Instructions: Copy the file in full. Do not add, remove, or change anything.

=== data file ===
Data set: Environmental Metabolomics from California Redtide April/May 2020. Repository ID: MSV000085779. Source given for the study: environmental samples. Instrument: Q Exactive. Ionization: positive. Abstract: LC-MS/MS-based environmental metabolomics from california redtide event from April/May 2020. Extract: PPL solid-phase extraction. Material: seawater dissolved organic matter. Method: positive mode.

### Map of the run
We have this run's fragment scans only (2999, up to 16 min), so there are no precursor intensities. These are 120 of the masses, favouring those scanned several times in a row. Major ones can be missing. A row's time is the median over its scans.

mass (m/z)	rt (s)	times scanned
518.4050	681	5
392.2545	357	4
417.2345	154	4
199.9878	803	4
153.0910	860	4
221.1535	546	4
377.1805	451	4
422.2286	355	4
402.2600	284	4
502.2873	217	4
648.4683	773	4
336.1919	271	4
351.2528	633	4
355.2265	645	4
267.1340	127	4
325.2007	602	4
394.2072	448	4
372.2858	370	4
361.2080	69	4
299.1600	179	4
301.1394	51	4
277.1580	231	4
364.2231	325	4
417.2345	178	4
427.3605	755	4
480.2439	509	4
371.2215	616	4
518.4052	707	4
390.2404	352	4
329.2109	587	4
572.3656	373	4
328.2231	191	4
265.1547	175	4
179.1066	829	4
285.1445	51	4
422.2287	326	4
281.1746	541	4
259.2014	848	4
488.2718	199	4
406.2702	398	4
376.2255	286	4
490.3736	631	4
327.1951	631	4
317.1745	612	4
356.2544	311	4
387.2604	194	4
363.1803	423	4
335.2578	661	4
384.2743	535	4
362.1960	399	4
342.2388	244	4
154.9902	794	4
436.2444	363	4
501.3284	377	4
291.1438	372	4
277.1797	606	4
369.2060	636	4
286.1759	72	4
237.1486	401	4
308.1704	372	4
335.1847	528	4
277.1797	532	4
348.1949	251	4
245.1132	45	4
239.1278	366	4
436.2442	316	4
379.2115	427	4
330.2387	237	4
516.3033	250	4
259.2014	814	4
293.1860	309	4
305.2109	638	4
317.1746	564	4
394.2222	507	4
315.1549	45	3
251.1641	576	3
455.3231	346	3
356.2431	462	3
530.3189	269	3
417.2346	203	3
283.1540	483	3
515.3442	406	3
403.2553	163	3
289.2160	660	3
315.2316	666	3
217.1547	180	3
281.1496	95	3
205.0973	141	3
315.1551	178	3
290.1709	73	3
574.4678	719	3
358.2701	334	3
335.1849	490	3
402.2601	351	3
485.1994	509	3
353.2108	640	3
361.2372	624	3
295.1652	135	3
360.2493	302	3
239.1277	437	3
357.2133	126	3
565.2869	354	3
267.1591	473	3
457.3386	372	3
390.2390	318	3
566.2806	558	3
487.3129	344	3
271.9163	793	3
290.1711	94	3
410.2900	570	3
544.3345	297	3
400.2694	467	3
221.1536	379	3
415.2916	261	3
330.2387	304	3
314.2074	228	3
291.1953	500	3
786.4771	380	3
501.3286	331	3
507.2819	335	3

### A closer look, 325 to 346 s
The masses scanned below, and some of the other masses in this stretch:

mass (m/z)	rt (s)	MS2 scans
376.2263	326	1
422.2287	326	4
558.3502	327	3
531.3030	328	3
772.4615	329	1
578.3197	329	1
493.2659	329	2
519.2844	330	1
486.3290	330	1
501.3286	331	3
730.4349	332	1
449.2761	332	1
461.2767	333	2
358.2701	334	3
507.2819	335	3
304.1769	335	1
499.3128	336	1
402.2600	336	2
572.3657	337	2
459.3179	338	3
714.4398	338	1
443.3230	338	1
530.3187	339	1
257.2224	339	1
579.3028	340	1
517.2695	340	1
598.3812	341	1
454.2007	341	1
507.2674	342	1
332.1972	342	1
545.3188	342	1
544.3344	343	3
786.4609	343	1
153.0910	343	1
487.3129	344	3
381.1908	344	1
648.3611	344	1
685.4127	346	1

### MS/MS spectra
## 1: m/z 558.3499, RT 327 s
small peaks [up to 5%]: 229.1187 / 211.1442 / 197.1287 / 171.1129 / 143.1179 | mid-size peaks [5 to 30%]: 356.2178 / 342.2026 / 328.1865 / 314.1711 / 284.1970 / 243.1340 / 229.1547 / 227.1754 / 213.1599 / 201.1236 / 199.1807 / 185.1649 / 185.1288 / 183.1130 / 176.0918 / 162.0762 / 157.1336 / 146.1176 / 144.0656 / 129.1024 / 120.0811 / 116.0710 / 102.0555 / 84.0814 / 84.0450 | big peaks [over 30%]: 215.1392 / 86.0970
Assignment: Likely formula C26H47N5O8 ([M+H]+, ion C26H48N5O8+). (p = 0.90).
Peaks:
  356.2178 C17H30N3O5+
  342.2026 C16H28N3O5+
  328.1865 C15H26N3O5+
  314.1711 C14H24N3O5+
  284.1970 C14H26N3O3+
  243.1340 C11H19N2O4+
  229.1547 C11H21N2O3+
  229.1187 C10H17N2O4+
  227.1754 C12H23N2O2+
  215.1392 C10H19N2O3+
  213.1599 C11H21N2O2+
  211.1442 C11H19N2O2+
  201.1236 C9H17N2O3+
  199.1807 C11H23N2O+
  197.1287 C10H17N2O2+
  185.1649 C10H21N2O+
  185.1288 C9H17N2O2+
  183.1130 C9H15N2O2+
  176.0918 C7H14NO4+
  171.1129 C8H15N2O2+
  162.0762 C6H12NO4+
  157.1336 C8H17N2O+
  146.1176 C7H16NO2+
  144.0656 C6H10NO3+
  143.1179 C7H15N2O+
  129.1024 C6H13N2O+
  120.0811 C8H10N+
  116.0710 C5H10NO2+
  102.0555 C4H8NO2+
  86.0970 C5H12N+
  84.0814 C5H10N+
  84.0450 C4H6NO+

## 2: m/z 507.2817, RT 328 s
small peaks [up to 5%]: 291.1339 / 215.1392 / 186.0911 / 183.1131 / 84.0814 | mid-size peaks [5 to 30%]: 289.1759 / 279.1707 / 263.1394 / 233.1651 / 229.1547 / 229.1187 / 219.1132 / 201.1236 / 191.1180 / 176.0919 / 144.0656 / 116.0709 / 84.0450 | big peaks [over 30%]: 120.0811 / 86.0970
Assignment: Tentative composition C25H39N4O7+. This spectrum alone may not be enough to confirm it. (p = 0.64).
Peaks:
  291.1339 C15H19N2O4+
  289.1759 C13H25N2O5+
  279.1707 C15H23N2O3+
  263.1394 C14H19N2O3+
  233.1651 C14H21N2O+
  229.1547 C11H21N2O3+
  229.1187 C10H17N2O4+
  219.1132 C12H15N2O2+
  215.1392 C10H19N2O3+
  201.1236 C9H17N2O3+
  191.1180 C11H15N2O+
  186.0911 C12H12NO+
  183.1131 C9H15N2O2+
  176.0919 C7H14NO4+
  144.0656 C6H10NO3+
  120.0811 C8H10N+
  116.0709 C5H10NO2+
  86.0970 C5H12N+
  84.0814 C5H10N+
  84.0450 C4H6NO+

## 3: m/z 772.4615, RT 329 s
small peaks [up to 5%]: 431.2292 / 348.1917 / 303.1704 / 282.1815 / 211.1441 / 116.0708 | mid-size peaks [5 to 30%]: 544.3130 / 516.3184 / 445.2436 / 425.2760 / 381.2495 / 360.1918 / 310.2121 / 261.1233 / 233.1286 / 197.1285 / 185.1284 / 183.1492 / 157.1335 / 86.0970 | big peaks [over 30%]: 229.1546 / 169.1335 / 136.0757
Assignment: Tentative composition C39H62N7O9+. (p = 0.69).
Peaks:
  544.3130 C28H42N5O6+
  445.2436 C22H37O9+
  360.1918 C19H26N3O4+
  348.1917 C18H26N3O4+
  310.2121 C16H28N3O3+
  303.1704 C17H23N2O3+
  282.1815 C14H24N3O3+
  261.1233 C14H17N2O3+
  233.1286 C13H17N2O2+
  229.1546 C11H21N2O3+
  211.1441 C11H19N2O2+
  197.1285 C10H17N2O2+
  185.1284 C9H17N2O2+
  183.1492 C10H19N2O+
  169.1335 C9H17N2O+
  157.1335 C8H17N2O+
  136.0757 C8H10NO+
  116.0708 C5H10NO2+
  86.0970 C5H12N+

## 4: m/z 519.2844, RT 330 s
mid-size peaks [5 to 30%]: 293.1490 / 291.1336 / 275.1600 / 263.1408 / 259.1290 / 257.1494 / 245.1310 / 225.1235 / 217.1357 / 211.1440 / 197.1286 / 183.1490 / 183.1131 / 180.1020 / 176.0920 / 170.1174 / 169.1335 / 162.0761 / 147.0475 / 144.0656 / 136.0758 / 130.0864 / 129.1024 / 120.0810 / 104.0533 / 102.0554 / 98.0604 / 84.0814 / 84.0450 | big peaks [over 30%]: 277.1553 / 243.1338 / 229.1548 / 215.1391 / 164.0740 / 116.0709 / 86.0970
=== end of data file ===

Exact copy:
Data set: Environmental Metabolomics from California Redtide April/May 2020. Repository ID: MSV000085779. Source given for the study: environmental samples. Instrument: Q Exactive. Ionization: positive. Abstract: LC-MS/MS-based environmental metabolomics from california redtide event from April/May 2020. Extract: PPL solid-phase extraction. Material: seawater dissolved organic matter. Method: positive mode.

### Map of the run
We have this run's fragment scans only (2999, up to 16 min), so there are no precursor intensities. These are 120 of the masses, favouring those scanned several times in a row. Major ones can be missing. A row's time is the median over its scans.

mass (m/z)	rt (s)	times scanned
518.4050	681	5
392.2545	357	4
417.2345	154	4
199.9878	803	4
153.0910	860	4
221.1535	546	4
377.1805	451	4
422.2286	355	4
402.2600	284	4
502.2873	217	4
648.4683	773	4
336.1919	271	4
351.2528	633	4
355.2265	645	4
267.1340	127	4
325.2007	602	4
394.2072	448	4
372.2858	370	4
361.2080	69	4
299.1600	179	4
301.1394	51	4
277.1580	231	4
364.2231	325	4
417.2345	178	4
427.3605	755	4
480.2439	509	4
371.2215	616	4
518.4052	707	4
390.2404	352	4
329.2109	587	4
572.3656	373	4
328.2231	191	4
265.1547	175	4
179.1066	829	4
285.1445	51	4
422.2287	326	4
281.1746	541	4
259.2014	848	4
488.2718	199	4
406.2702	398	4
376.2255	286	4
490.3736	631	4
327.1951	631	4
317.1745	612	4
356.2544	311	4
387.2604	194	4
363.1803	423	4
335.2578	661	4
384.2743	535	4
362.1960	399	4
342.2388	244	4
154.9902	794	4
436.2444	363	4
501.3284	377	4
291.1438	372	4
277.1797	606	4
369.2060	636	4
286.1759	72	4
237.1486	401	4
308.1704	372	4
335.1847	528	4
277.1797	532	4
348.1949	251	4
245.1132	45	4
239.1278	366	4
436.2442	316	4
379.2115	427	4
330.2387	237	4
516.3033	250	4
259.2014	814	4
293.1860	309	4
305.2109	638	4
317.1746	564	4
394.2222	507	4
315.1549	45	3
251.1641	576	3
455.3231	346	3
356.2431	462	3
530.3189	269	3
417.2346	203	3
283.1540	483	3
515.3442	406	3
403.2553	163	3
289.2160	660	3
315.2316	666	3
217.1547	180	3
281.1496	95	3
205.0973	141	3
315.1551	178	3
290.1709	73	3
574.4678	719	3
358.2701	334	3
335.1849	490	3
402.2601	351	3
485.1994	509	3
353.2108	640	3
361.2372	624	3
295.1652	135	3
360.2493	302	3
239.1277	437	3
357.2133	126	3
565.2869	354	3
267.1591	473	3
457.3386	372	3
390.2390	318	3
566.2806	558	3
487.3129	344	3
271.9163	793	3
290.1711	94	3
410.2900	570	3
544.3345	297	3
400.2694	467	3
221.1536	379	3
415.2916	261	3
330.2387	304	3
314.2074	228	3
291.1953	500	3
786.4771	380	3
501.3286	331	3
507.2819	335	3

### A closer look, 325 to 346 s
The masses scanned below, and some of the other masses in this stretch:

mass (m/z)	rt (s)	MS2 scans
376.2263	326	1
422.2287	326	4
558.3502	327	3
531.3030	328	3
772.4615	329	1
578.3197	329	1
493.2659	329	2
519.2844	330	1
486.3290	330	1
501.3286	331	3
730.4349	332	1
449.2761	332	1
461.2767	333	2
358.2701	334	3
507.2819	335	3
304.1769	335	1
499.3128	336	1
402.2600	336	2
572.3657	337	2
459.3179	338	3
714.4398	338	1
443.3230	338	1
530.3187	339	1
257.2224	339	1
579.3028	340	1
517.2695	340	1
598.3812	341	1
454.2007	341	1
507.2674	342	1
332.1972	342	1
545.3188	342	1
544.3344	343	3
786.4609	343	1
153.0910	343	1
487.3129	344	3
381.1908	344	1
648.3611	344	1
685.4127	346	1

### MS/MS spectra
## 1: m/z 558.3499, RT 327 s
small peaks [up to 5%]: 229.1187 / 211.1442 / 197.1287 / 171.1129 / 143.1179 | mid-size peaks [5 to 30%]: 356.2178 / 342.2026 / 328.1865 / 314.1711 / 284.1970 / 243.1340 / 229.1547 / 227.1754 / 213.1599 / 201.1236 / 199.1807 / 185.1649 / 185.1288 / 183.1130 / 176.0918 / 162.0762 / 157.1336 / 146.1176 / 144.0656 / 129.1024 / 120.0811 / 116.0710 / 102.0555 / 84.0814 / 84.0450 | big peaks [over 30%]: 215.1392 / 86.0970
Assignment: Likely formula C26H47N5O8 ([M+H]+, ion C26H48N5O8+). (p = 0.90).
Peaks:
  356.2178 C17H30N3O5+
  342.2026 C16H28N3O5+
  328.1865 C15H26N3O5+
  314.1711 C14H24N3O5+
  284.1970 C14H26N3O3+
  243.1340 C11H19N2O4+
  229.1547 C11H21N2O3+
  229.1187 C10H17N2O4+
  227.1754 C12H23N2O2+
  215.1392 C10H19N2O3+
  213.1599 C11H21N2O2+
  211.1442 C11H19N2O2+
  201.1236 C9H17N2O3+
  199.1807 C11H23N2O+
  197.1287 C10H17N2O2+
  185.1649 C10H21N2O+
  185.1288 C9H17N2O2+
  183.1130 C9H15N2O2+
  176.0918 C7H14NO4+
  171.1129 C8H15N2O2+
  162.0762 C6H12NO4+
  157.1336 C8H17N2O+
  146.1176 C7H16NO2+
  144.0656 C6H10NO3+
  143.1179 C7H15N2O+
  129.1024 C6H13N2O+
  120.0811 C8H10N+
  116.0710 C5H10NO2+
  102.0555 C4H8NO2+
  86.0970 C5H12N+
  84.0814 C5H10N+
  84.0450 C4H6NO+

## 2: m/z 507.2817, RT 328 s
small peaks [up to 5%]: 291.1339 / 215.1392 / 186.0911 / 183.1131 / 84.0814 | mid-size peaks [5 to 30%]: 289.1759 / 279.1707 / 263.1394 / 233.1651 / 229.1547 / 229.1187 / 219.1132 / 201.1236 / 191.1180 / 176.0919 / 144.0656 / 116.0709 / 84.0450 | big peaks [over 30%]: 120.0811 / 86.0970
Assignment: Tentative composition C25H39N4O7+. This spectrum alone may not be enough to confirm it. (p = 0.64).
Peaks:
  291.1339 C15H19N2O4+
  289.1759 C13H25N2O5+
  279.1707 C15H23N2O3+
  263.1394 C14H19N2O3+
  233.1651 C14H21N2O+
  229.1547 C11H21N2O3+
  229.1187 C10H17N2O4+
  219.1132 C12H15N2O2+
  215.1392 C10H19N2O3+
  201.1236 C9H17N2O3+
  191.1180 C11H15N2O+
  186.0911 C12H12NO+
  183.1131 C9H15N2O2+
  176.0919 C7H14NO4+
  144.0656 C6H10NO3+
  120.0811 C8H10N+
  116.0709 C5H10NO2+
  86.0970 C5H12N+
  84.0814 C5H10N+
  84.0450 C4H6NO+

## 3: m/z 772.4615, RT 329 s
small peaks [up to 5%]: 431.2292 / 348.1917 / 303.1704 / 282.1815 / 211.1441 / 116.0708 | mid-size peaks [5 to 30%]: 544.3130 / 516.3184 / 445.2436 / 425.2760 / 381.2495 / 360.1918 / 310.2121 / 261.1233 / 233.1286 / 197.1285 / 185.1284 / 183.1492 / 157.1335 / 86.0970 | big peaks [over 30%]: 229.1546 / 169.1335 / 136.0757
Assignment: Tentative composition C39H62N7O9+. (p = 0.69).
Peaks:
  544.3130 C28H42N5O6+
  445.2436 C22H37O9+
  360.1918 C19H26N3O4+
  348.1917 C18H26N3O4+
  310.2121 C16H28N3O3+
  303.1704 C17H23N2O3+
  282.1815 C14H24N3O3+
  261.1233 C14H17N2O3+
  233.1286 C13H17N2O2+
  229.1546 C11H21N2O3+
  211.1441 C11H19N2O2+
  197.1285 C10H17N2O2+
  185.1284 C9H17N2O2+
  183.1492 C10H19N2O+
  169.1335 C9H17N2O+
  157.1335 C8H17N2O+
  136.0757 C8H10NO+
  116.0708 C5H10NO2+
  86.0970 C5H12N+

## 4: m/z 519.2844, RT 330 s
mid-size peaks [5 to 30%]: 293.1490 / 291.1336 / 275.1600 / 263.1408 / 259.1290 / 257.1494 / 245.1310 / 225.1235 / 217.1357 / 211.1440 / 197.1286 / 183.1490 / 183.1131 / 180.1020 / 176.0920 / 170.1174 / 169.1335 / 162.0761 / 147.0475 / 144.0656 / 136.0758 / 130.0864 / 129.1024 / 120.0810 / 104.0533 / 102.0554 / 98.0604 / 84.0814 / 84.0450 | big peaks [over 30%]: 277.1553 / 243.1338 / 229.1548 / 215.1391 / 164.0740 / 116.0709 / 86.0970